It’s three o’clock on a Wednesday afternoon at Sydney’s highest profile fintech hub, Stone & Chalk. A golden bell – not unlike the one which graces the New York Stock Exchange – is rung and dozens of fintech alumni gather around the ‘Sweet Spot’ to hear the latest success story.
“It's a great reminder for everyone that you can feel despondent now – you might have lost a deal – but keep going because next week or next month it could be you ringing the bell,” says Stone & Chalk chief executive Alex Scandurra.
It may be early days but the bell has been ringing loud and clear.
In just over a year since launch, Stone & Chalk has attracted 95 start-up companies which employee almost 300 staff. The potential of those companies, which span diverse sectors such as wealth, payments, credit and advice, has already attracted more than $100 million in direct industry investment.
“We don't take equity being a not-for-profit. We don't scare away the best entrepreneurs. They don't need an accelerator or to give away 5-10 per cent equity so they come here because they get all the other value that would otherwise not be available to them.”
That value is found in a broad fintech ecosystem which differentiates Stone & Chalk from other start-up hubs, according to Scandurra.
“We've got university students getting internships directly into start-ups. We've got about 23 big corporates engaged with start-ups looking at not just the investment opportunities, but partnerships and white label and supply agreements. We really integrate all the key stakeholders in an ecosystem.”
Big and small: working together
Sitting alongside those start-ups are a ‘who’s who’ of major companies, keenly aware of the effect technology can – and is – having on their businesses. They include major banks such as Westpac, ANZ, Suncorp Bank, HSBC and Macquarie Group, as well as American Express, AMP, Optus, ASX and Woolworths.
Australia is just too small for us to be fighting each other
There’s a natural tension between the two groups but the dialogue is starting to change from adversary to partner.
“About a year ago the conversation around the country was still big versus small: ‘all these start-ups are disrupting incumbents and we've got to defend ourselves against them’. What we're saying is Australia is just too small for us to be fighting each other.”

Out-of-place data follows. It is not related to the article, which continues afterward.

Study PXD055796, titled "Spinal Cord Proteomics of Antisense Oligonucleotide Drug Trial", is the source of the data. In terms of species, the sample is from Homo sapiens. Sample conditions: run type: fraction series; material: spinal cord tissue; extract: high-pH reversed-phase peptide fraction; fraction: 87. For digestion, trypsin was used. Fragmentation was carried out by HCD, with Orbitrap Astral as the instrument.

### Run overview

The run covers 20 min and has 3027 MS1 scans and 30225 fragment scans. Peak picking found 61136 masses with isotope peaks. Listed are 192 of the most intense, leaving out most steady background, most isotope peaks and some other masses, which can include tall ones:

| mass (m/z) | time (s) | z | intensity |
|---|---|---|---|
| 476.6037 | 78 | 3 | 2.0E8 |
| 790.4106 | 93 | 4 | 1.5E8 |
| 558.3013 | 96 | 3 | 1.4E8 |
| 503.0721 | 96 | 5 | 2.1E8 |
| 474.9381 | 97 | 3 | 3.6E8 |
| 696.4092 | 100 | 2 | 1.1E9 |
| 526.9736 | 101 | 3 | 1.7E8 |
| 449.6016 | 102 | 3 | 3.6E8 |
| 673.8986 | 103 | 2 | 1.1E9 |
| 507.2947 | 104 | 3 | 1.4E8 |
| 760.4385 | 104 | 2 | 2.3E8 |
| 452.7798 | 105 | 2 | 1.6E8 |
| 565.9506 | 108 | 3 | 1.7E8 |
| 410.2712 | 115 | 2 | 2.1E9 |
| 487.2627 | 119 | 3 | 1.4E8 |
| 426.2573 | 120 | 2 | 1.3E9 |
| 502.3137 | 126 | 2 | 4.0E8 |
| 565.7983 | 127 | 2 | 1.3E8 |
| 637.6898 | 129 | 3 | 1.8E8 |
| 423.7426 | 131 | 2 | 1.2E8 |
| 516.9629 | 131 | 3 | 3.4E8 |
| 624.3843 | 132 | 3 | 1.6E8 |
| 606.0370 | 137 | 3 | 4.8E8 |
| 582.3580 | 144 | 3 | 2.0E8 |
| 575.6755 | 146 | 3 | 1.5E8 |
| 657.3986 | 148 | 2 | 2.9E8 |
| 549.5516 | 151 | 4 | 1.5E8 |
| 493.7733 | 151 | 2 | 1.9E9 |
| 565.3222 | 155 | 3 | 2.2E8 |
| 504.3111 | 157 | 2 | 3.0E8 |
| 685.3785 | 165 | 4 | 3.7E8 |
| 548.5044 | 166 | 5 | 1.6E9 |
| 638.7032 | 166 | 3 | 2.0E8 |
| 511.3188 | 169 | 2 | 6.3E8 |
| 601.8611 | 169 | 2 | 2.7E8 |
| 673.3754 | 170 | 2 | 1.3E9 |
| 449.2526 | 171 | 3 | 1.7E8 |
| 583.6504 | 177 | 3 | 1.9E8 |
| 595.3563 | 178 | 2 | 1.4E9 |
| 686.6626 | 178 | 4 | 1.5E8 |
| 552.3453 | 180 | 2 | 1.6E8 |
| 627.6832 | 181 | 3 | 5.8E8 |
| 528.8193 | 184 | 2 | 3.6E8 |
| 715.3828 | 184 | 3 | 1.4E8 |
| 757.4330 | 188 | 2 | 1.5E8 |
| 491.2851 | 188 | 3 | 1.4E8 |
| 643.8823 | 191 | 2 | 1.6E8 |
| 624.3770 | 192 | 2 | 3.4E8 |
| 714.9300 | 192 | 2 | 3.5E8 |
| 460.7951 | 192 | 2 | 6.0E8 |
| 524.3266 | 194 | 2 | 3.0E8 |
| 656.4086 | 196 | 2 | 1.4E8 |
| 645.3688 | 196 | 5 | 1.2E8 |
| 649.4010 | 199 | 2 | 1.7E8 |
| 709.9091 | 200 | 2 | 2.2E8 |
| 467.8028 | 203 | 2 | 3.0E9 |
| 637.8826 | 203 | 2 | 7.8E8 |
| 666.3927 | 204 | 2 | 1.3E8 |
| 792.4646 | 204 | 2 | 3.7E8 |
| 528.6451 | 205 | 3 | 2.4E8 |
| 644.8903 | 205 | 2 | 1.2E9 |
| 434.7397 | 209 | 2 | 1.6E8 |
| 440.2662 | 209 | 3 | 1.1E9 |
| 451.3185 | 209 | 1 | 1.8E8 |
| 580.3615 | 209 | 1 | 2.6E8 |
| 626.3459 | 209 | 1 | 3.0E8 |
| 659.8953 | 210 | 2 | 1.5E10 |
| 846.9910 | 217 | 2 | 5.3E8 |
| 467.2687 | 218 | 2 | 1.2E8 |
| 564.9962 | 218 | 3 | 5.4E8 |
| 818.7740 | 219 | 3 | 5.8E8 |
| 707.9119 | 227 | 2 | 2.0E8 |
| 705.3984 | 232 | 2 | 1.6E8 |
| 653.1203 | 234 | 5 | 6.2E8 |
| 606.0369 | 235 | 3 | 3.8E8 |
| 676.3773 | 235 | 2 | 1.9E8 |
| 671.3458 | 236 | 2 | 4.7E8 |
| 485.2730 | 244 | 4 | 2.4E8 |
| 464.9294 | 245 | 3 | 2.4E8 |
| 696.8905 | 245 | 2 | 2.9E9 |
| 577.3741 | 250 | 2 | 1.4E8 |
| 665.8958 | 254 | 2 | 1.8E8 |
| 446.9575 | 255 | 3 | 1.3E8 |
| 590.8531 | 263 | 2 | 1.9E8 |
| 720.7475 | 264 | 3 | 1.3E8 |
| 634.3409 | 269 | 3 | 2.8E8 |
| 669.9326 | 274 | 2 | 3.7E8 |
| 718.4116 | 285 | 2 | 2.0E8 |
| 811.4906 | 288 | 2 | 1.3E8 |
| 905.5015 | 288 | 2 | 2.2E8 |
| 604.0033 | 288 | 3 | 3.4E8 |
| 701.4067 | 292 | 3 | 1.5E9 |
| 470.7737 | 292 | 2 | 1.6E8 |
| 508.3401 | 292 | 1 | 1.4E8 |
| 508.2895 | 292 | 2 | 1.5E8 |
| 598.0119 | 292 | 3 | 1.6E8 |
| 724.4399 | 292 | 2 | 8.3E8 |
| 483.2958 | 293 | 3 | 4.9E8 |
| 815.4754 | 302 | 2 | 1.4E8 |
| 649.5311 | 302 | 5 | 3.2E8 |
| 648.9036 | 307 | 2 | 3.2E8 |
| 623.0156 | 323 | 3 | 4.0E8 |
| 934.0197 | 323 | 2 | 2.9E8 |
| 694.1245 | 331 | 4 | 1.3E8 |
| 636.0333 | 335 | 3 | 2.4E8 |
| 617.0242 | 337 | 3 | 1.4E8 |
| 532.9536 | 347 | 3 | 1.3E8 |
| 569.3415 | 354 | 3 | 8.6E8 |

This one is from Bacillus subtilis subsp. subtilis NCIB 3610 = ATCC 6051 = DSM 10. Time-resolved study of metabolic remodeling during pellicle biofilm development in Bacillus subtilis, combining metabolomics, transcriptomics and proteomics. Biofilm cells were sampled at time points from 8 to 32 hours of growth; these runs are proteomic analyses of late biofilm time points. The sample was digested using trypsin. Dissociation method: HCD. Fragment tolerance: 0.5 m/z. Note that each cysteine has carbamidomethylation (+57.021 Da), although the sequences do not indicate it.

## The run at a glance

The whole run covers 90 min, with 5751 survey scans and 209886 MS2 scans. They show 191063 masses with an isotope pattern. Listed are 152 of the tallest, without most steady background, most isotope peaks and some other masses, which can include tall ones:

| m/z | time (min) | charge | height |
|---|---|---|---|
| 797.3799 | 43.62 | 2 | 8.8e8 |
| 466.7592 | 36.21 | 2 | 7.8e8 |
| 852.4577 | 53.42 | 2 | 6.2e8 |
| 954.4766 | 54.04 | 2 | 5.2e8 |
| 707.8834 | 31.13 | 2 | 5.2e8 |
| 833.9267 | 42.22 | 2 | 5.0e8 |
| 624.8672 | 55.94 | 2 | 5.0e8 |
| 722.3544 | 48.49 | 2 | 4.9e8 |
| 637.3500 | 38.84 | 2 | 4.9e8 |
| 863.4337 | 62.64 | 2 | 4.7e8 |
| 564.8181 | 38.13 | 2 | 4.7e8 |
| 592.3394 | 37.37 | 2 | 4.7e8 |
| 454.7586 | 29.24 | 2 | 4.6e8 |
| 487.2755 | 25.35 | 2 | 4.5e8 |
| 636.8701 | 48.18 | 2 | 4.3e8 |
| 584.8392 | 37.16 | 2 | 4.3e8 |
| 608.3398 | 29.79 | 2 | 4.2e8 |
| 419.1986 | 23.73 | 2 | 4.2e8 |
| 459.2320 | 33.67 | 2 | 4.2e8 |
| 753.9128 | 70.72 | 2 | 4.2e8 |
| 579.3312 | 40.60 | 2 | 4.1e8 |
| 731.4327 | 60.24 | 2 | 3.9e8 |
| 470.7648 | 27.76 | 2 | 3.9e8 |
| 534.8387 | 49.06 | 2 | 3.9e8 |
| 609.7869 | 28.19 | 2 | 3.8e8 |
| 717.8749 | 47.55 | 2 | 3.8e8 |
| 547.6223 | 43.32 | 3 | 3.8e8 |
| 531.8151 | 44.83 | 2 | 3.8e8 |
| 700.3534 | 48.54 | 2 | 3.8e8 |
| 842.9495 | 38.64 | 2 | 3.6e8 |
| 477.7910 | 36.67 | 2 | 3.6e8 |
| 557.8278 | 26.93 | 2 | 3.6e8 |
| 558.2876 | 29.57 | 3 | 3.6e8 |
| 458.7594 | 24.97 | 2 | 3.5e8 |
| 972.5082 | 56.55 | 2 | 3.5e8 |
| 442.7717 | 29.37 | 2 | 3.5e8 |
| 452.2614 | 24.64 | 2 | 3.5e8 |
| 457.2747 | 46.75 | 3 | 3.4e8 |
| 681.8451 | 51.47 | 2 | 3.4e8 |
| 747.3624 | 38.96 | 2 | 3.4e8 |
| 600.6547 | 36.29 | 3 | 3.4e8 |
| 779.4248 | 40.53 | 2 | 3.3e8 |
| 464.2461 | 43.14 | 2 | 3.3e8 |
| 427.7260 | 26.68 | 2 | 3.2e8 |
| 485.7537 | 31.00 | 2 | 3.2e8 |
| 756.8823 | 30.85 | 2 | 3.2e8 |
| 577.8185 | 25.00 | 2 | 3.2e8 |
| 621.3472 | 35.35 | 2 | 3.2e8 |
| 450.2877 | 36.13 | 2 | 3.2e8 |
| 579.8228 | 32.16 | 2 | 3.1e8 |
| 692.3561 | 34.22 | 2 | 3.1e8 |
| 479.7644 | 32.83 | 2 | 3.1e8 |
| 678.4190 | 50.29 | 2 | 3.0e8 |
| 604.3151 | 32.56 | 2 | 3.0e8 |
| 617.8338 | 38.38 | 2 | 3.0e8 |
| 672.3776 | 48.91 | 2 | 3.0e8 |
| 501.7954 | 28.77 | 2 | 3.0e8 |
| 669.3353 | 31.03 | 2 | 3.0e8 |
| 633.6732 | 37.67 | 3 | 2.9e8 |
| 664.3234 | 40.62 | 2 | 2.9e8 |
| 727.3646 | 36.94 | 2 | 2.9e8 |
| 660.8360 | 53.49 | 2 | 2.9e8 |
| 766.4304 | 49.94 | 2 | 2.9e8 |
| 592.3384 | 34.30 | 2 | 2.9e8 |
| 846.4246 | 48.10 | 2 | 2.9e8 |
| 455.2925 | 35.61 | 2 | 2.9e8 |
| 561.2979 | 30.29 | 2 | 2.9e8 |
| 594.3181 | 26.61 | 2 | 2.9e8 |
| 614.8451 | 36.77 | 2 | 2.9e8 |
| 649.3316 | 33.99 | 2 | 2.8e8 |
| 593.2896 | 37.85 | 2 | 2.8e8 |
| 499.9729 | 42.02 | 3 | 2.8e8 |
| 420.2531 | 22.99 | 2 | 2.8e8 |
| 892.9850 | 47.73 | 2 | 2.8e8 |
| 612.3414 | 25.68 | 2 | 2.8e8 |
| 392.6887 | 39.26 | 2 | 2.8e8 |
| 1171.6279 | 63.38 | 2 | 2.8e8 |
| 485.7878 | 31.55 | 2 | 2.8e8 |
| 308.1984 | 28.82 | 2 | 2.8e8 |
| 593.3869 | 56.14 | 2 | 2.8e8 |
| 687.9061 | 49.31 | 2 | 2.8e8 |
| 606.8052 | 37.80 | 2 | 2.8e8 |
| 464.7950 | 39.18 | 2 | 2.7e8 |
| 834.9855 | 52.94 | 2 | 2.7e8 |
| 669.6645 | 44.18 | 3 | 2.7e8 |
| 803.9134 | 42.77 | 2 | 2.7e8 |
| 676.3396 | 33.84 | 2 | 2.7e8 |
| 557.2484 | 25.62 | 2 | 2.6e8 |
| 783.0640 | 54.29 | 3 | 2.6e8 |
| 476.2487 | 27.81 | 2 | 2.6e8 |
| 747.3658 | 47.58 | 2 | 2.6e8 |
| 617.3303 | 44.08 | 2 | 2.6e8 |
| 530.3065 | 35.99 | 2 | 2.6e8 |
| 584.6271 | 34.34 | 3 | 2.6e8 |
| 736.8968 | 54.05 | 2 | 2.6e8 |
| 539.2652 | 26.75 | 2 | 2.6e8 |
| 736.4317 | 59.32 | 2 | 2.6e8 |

While the relationship between incumbents and start-ups is still in the “courting phase” Scandurra is hopeful that current pilot trials and proof of concepts will lead to a win-win for both sides via white label or distribution agreements.
Australia has so far played a small role in the global fintech gold rush. Citi estimates that fintech investment has skyrocketed from $US1.8 billion in 2010 to $US19 billion in 2015, with the payments sector attracting the largest allocation.
As Aussies, sometimes we just lack the belief that we can do it.
However, Australia counts more than 30 tech companies launched over the past 13 years that are now valued at more than $100 million each, according to not-for-profit organisation StartupAus
. Fintech companies among the group include peer-2-peer lender SocietyOne
, online small business lender Prospa
, invoice company Invoice2Go
, taxi booking app Ingogo
, and payments provider Tyro
(which also runs its fintech hub).
It’s early days for the Stone & Chalk start-ups but Scandurra points to the success of data exchange company Data Republic
, crowdfunding platform VentureCrowd
and web-based supply chain and payments platform Ordermentum
Data Republic recently raised
$10.5 million in equity funding from NAB, Westpac and Qantas and employs 35 staff at Stone & Chalk.
“As Aussies, sometimes we just lack the belief that we can do it. We're caught in scepticism... we've just got to get up, get that grit, go hard and make it happen.”
Meeting the challenge
Start-ups face four main challenges on the path to success: finding customers, raising funding, access to expertise and access to talent.
Scandurra says the biggest obstacle is finding customers – another reason Stone & Chalk is focused on collaboration between start-ups and big companies. More than half of its residents are focused on the B2B market and the big banks dominate distribution of financial services in Australia.
“Getting a customer in a business context or getting customer traction in a consumer context is the number one validation for any potential investor,” he says. “If you can get that then money will flow. And then as you get customers and investment, then you need the talented people and the expertise around it to help you grow and scale.”
As a start-up itself (albeit a not-for-profit), Stone & Chalk has its own pressures. Scandurra says greater government support to offset its property costs would allow it to further boost support for its start-up
“The revenue we get from start-ups only covers about 60-70 per cent of our operating expenses. The biggest cost we all have is property, especially in Sydney, and I don't think there’s been strong enough acknowledgment – at least from the State governments – about how important incubators and innovation hubs are to the economy.”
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